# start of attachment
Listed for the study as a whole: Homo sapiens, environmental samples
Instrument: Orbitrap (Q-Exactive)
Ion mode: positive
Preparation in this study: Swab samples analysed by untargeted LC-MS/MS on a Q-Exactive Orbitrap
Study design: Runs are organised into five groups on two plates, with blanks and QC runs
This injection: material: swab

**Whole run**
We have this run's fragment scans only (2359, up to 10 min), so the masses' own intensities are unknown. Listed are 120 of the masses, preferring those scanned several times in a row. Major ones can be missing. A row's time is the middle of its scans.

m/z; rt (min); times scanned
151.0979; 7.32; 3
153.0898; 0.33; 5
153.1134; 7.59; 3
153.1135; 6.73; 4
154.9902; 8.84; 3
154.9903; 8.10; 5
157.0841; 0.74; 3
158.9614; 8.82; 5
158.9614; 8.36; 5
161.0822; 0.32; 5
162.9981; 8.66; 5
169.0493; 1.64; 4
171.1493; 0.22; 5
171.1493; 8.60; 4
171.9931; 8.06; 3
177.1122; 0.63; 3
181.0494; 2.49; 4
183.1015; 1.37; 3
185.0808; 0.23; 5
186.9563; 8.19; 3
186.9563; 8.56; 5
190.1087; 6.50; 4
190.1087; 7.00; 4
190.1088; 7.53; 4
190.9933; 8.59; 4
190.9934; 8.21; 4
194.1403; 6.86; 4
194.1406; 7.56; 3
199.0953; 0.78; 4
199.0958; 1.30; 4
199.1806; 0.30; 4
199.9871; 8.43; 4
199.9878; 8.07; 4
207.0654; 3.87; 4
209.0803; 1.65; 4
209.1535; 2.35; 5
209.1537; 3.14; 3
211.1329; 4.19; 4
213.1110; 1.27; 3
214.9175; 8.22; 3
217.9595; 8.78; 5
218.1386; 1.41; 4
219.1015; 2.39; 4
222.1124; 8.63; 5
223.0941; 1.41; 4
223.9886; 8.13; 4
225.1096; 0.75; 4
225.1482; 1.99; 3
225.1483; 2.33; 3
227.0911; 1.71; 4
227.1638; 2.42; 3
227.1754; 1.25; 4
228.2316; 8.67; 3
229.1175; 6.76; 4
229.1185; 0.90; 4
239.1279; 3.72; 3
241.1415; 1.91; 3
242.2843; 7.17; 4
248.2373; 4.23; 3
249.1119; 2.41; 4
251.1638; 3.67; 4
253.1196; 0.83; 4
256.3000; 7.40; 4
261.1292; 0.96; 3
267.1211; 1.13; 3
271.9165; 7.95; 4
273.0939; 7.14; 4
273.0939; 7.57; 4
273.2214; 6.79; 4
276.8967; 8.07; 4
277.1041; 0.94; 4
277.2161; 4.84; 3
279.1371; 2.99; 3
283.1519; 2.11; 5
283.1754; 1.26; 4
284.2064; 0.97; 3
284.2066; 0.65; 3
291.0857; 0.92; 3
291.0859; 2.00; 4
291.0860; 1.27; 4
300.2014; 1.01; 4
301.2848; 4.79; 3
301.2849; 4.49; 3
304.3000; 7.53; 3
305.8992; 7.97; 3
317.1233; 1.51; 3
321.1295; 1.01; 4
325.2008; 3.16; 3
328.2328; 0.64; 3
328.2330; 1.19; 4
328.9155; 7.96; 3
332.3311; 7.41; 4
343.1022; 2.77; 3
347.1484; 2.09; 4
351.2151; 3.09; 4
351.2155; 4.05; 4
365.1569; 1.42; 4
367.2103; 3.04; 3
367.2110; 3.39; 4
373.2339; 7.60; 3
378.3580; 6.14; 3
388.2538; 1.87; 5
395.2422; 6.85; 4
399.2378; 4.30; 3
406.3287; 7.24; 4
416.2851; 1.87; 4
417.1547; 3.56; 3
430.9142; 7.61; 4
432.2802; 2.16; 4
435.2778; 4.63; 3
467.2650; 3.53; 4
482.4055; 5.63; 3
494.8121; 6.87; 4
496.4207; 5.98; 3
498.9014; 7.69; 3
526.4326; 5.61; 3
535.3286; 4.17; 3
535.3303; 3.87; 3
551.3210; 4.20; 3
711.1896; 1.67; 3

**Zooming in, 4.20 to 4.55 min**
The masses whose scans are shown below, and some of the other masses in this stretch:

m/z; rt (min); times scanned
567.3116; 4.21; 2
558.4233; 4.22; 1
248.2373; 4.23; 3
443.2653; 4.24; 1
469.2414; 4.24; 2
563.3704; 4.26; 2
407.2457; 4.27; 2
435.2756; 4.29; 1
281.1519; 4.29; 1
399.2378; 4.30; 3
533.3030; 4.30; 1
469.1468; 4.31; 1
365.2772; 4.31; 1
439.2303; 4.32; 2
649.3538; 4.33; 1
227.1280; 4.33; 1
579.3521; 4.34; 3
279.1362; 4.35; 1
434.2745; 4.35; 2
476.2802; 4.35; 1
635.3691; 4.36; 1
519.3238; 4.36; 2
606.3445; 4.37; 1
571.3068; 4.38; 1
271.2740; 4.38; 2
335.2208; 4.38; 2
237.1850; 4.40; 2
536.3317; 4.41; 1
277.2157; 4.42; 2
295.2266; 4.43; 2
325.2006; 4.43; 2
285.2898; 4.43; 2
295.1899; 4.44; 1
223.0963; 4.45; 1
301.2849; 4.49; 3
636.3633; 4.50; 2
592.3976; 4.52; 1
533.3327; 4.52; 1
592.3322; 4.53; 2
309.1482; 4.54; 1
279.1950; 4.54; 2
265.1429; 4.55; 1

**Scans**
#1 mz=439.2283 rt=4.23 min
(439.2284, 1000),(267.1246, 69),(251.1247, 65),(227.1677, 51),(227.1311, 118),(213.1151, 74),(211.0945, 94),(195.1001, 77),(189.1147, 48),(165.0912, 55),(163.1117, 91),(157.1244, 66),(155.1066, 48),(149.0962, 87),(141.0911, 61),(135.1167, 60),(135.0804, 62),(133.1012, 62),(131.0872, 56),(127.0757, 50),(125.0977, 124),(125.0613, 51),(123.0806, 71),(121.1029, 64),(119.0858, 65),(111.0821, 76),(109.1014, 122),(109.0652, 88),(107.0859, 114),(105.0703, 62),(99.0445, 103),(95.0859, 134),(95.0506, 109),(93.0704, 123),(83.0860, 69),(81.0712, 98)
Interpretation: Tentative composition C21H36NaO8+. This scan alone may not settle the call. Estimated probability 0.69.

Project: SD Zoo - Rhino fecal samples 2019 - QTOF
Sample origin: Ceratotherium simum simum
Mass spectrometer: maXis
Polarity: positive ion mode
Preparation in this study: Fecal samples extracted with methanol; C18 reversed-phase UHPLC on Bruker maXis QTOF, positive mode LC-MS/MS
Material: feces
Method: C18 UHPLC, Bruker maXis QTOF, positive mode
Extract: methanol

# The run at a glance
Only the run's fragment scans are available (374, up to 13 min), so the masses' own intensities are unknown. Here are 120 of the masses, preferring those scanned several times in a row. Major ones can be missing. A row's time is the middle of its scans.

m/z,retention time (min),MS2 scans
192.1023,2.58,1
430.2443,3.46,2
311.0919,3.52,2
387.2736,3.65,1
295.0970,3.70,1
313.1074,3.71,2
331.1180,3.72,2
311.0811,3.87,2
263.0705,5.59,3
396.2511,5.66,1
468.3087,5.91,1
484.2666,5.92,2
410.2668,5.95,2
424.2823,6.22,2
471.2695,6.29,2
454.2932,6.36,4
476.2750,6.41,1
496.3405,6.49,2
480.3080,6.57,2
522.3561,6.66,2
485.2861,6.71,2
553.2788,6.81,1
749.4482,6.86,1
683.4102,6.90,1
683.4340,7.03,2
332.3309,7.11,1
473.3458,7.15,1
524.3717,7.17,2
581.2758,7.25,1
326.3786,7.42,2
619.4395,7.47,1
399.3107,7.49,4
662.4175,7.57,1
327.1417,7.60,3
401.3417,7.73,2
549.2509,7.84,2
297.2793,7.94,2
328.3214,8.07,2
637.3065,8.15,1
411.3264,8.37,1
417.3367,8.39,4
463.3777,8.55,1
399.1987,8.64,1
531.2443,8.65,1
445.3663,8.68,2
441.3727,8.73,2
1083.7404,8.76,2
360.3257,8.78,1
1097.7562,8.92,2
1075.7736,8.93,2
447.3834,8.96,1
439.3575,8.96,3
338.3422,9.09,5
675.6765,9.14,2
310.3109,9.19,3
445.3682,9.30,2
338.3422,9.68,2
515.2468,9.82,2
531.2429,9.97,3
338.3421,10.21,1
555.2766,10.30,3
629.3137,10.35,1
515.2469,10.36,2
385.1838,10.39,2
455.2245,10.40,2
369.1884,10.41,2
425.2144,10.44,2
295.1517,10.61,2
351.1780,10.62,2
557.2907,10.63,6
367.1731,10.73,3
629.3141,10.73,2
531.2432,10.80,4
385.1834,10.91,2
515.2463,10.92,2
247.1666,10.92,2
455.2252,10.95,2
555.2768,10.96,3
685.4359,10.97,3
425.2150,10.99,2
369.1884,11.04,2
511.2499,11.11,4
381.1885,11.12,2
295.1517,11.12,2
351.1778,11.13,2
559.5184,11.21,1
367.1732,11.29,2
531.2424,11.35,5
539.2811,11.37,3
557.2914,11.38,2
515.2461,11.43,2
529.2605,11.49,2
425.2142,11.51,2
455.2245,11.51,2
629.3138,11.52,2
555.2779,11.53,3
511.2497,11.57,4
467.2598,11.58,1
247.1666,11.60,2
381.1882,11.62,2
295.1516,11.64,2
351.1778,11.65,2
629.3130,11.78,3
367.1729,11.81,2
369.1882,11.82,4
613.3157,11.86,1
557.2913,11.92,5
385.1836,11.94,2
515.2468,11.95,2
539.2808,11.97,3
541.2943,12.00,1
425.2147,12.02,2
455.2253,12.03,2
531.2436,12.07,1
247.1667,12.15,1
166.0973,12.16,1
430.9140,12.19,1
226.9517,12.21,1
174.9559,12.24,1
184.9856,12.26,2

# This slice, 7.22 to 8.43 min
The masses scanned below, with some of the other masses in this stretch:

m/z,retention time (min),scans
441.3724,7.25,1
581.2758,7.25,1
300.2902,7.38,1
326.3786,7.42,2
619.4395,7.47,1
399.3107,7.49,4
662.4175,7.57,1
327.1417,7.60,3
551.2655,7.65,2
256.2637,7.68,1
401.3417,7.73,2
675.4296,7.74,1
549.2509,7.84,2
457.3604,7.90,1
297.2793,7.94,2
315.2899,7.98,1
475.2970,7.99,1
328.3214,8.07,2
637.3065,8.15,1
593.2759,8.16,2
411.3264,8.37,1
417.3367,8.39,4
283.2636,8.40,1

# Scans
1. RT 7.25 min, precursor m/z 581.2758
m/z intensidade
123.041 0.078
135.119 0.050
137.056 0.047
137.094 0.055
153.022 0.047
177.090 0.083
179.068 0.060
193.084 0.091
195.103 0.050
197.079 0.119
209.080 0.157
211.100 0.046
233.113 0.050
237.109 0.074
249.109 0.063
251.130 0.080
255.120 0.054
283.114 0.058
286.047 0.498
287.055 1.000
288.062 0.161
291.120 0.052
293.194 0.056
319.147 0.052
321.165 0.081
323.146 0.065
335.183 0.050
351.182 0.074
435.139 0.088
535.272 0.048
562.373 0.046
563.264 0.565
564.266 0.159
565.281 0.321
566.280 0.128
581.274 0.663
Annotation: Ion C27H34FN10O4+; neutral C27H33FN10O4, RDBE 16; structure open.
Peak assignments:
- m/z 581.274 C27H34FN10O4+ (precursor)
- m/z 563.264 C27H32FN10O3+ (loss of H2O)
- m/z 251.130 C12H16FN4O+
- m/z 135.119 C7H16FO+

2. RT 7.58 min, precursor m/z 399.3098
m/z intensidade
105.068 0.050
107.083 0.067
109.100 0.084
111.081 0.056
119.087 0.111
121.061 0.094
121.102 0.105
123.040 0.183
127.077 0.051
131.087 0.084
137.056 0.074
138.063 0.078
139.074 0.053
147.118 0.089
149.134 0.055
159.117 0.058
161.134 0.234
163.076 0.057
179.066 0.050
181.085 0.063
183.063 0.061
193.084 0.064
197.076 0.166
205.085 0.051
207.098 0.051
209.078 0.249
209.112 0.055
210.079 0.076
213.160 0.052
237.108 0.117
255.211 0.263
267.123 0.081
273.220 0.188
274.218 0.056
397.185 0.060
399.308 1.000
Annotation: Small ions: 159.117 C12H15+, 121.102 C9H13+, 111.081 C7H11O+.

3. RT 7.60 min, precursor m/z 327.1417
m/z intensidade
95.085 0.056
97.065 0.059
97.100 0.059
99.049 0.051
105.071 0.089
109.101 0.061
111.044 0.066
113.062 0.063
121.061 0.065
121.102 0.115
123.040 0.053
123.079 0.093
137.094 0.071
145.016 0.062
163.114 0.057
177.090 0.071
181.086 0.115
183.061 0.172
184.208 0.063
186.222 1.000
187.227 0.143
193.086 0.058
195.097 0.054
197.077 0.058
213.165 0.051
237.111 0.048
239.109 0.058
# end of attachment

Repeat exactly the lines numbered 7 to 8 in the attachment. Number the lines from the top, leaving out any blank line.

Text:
**Whole run**
We have this run's fragment scans only (2359, up to 10 min), so the masses' own intensities are unknown. Listed are 120 of the masses, preferring those scanned several times in a row. Major ones can be missing. A row's time is the middle of its scans.